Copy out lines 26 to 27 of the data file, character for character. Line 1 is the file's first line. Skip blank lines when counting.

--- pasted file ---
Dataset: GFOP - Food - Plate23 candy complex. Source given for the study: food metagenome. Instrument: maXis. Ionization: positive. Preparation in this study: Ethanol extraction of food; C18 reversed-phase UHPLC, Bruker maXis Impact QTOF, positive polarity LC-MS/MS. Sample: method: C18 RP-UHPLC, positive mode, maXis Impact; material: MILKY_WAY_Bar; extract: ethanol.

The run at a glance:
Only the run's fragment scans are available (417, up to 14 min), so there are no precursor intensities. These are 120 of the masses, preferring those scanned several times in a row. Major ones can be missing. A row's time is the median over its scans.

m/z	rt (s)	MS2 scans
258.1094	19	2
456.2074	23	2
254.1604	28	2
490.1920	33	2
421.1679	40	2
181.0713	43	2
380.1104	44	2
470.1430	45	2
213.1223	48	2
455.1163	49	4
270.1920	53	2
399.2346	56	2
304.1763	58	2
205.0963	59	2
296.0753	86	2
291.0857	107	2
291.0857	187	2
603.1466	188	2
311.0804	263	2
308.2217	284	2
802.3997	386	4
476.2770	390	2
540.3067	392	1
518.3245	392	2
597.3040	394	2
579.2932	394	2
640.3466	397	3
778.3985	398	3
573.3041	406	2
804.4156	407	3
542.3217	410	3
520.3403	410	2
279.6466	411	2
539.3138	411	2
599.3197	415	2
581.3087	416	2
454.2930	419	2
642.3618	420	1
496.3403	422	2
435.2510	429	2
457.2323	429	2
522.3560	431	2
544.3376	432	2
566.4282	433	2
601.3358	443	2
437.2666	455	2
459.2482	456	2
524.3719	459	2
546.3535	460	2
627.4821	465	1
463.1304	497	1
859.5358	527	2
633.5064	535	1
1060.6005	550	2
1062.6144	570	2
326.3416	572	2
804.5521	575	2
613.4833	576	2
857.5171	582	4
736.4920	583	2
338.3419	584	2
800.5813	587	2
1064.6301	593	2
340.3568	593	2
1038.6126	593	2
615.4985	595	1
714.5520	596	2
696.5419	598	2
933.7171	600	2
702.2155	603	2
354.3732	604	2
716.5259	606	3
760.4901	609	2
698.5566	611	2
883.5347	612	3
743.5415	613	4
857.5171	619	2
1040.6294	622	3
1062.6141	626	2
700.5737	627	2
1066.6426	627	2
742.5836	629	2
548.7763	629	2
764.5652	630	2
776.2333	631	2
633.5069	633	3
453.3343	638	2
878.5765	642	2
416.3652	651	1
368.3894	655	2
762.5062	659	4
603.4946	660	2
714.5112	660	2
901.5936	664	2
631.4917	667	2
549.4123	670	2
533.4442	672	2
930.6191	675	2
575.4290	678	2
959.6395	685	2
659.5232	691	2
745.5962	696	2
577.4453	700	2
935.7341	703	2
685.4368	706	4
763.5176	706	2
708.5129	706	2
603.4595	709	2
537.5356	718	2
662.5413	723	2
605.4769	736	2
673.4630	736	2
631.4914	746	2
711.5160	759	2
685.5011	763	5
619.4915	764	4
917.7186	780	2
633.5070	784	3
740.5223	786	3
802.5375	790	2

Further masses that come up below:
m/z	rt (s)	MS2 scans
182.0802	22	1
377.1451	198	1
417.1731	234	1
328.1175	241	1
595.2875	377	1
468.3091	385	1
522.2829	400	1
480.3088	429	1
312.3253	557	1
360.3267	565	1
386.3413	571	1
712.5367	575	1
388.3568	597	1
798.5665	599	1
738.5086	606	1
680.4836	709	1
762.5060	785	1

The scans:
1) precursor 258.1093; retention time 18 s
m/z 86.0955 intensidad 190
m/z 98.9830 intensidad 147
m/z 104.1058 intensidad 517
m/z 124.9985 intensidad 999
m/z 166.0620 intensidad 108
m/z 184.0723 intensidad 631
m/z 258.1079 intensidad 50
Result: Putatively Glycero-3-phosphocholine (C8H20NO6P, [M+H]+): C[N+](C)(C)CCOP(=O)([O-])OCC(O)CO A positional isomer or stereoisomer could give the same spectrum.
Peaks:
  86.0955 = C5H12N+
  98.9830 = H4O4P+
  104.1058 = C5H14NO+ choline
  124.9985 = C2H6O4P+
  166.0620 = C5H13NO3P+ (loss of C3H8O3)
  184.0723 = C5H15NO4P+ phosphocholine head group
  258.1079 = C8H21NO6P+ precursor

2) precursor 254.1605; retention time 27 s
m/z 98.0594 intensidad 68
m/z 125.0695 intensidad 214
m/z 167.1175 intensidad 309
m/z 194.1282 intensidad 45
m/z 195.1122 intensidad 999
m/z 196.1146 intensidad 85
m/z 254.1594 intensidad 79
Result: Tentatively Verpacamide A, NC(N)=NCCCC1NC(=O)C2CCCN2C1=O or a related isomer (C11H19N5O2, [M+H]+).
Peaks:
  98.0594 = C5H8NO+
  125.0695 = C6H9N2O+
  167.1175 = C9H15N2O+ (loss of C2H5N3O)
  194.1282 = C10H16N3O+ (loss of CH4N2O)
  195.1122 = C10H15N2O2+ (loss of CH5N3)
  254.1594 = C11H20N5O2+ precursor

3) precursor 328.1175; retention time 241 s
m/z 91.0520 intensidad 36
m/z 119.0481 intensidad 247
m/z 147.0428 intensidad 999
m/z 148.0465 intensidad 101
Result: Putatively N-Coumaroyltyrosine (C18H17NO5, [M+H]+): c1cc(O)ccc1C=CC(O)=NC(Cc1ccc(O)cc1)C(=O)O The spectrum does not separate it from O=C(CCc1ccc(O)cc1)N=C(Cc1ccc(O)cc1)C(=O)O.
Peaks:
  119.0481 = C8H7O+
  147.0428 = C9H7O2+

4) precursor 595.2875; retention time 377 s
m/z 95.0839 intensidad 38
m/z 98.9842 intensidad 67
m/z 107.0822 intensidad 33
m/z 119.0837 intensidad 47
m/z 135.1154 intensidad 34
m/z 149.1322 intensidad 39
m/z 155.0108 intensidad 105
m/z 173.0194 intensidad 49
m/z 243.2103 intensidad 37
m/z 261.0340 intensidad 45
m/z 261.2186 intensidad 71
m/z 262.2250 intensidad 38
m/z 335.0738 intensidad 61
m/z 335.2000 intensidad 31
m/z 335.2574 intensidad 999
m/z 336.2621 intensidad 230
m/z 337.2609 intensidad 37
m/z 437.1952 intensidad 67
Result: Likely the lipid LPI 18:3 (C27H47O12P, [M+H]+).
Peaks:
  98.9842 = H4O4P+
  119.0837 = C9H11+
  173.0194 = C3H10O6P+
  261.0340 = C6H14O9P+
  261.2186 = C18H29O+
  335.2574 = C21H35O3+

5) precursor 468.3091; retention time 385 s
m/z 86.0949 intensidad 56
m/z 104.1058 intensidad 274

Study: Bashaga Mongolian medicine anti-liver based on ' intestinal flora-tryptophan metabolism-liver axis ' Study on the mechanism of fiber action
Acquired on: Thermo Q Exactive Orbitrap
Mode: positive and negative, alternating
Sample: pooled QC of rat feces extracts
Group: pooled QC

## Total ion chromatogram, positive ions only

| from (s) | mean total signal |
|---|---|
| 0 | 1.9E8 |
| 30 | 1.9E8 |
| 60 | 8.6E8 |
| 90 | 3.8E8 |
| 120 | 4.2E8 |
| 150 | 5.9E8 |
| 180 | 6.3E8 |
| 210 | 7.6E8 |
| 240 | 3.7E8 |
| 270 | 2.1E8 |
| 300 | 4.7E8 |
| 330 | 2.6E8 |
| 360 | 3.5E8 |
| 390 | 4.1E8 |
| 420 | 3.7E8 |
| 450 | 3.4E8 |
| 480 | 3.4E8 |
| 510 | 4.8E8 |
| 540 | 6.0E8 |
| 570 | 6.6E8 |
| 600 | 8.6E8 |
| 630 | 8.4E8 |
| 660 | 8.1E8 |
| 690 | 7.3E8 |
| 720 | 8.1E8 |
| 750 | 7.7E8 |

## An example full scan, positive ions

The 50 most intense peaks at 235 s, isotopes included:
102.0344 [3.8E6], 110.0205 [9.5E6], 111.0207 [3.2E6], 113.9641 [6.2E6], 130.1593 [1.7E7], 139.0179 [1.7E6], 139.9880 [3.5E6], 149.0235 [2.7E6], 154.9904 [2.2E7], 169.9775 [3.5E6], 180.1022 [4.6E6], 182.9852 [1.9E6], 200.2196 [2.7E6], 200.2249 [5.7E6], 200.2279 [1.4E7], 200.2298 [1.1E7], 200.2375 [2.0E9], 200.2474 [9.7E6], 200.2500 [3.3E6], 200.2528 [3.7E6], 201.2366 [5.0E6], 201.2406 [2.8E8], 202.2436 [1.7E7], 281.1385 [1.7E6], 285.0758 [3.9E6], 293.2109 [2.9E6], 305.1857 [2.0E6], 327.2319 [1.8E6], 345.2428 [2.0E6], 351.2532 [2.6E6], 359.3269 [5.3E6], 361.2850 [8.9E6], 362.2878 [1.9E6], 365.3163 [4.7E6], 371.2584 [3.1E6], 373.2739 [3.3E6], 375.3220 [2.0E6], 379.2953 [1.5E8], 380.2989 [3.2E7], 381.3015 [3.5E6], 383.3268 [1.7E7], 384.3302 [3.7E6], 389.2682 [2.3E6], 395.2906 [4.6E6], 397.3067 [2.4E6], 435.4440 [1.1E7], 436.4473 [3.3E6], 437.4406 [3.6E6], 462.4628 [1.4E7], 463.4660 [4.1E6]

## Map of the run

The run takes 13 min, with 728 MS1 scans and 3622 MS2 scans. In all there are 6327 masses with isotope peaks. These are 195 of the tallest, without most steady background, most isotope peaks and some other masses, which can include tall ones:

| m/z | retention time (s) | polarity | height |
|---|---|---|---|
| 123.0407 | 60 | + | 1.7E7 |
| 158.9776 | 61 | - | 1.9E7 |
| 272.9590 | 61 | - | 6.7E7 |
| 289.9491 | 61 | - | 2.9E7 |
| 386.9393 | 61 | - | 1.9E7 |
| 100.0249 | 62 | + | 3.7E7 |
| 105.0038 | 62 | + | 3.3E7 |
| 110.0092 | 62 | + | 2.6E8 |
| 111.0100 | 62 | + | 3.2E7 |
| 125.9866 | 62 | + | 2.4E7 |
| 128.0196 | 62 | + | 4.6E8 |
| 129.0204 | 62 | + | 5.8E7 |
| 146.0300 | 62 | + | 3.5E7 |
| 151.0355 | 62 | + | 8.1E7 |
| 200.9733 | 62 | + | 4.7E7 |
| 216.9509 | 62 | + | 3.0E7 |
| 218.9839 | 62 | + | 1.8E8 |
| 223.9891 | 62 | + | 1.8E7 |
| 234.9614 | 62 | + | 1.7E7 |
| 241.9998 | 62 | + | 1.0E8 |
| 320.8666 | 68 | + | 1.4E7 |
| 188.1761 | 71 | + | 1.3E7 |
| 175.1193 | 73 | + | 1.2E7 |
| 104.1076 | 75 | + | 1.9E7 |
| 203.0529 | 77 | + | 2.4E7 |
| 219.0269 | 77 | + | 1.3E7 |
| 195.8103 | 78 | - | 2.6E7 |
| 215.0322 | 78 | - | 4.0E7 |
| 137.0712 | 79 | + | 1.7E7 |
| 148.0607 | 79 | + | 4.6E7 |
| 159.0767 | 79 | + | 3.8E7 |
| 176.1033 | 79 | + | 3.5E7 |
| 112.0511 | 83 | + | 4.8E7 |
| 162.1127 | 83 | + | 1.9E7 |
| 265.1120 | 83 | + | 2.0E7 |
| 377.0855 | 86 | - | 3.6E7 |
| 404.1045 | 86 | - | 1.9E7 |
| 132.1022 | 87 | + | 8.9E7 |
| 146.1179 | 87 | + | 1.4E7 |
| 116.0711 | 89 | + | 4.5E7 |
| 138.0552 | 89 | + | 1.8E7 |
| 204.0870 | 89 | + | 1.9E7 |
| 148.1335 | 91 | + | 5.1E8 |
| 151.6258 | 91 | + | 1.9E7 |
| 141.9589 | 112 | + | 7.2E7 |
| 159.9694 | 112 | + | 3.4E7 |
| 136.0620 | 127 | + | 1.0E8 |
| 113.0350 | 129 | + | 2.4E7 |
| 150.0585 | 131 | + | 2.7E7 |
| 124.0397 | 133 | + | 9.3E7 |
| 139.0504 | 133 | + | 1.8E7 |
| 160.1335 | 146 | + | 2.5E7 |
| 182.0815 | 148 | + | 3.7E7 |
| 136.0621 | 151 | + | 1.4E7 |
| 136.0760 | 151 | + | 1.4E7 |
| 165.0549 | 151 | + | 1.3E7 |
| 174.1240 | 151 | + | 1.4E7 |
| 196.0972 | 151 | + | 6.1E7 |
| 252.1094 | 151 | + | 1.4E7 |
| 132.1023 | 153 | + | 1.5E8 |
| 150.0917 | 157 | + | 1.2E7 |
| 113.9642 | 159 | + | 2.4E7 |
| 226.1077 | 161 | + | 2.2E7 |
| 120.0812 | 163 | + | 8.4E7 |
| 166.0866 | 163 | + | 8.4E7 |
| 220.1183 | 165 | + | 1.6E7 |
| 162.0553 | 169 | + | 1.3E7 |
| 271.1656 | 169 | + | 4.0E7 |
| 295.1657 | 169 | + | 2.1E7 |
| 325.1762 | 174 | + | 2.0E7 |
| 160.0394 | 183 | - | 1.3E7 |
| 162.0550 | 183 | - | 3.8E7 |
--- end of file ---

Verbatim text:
476.2770	390	2
540.3067	392	1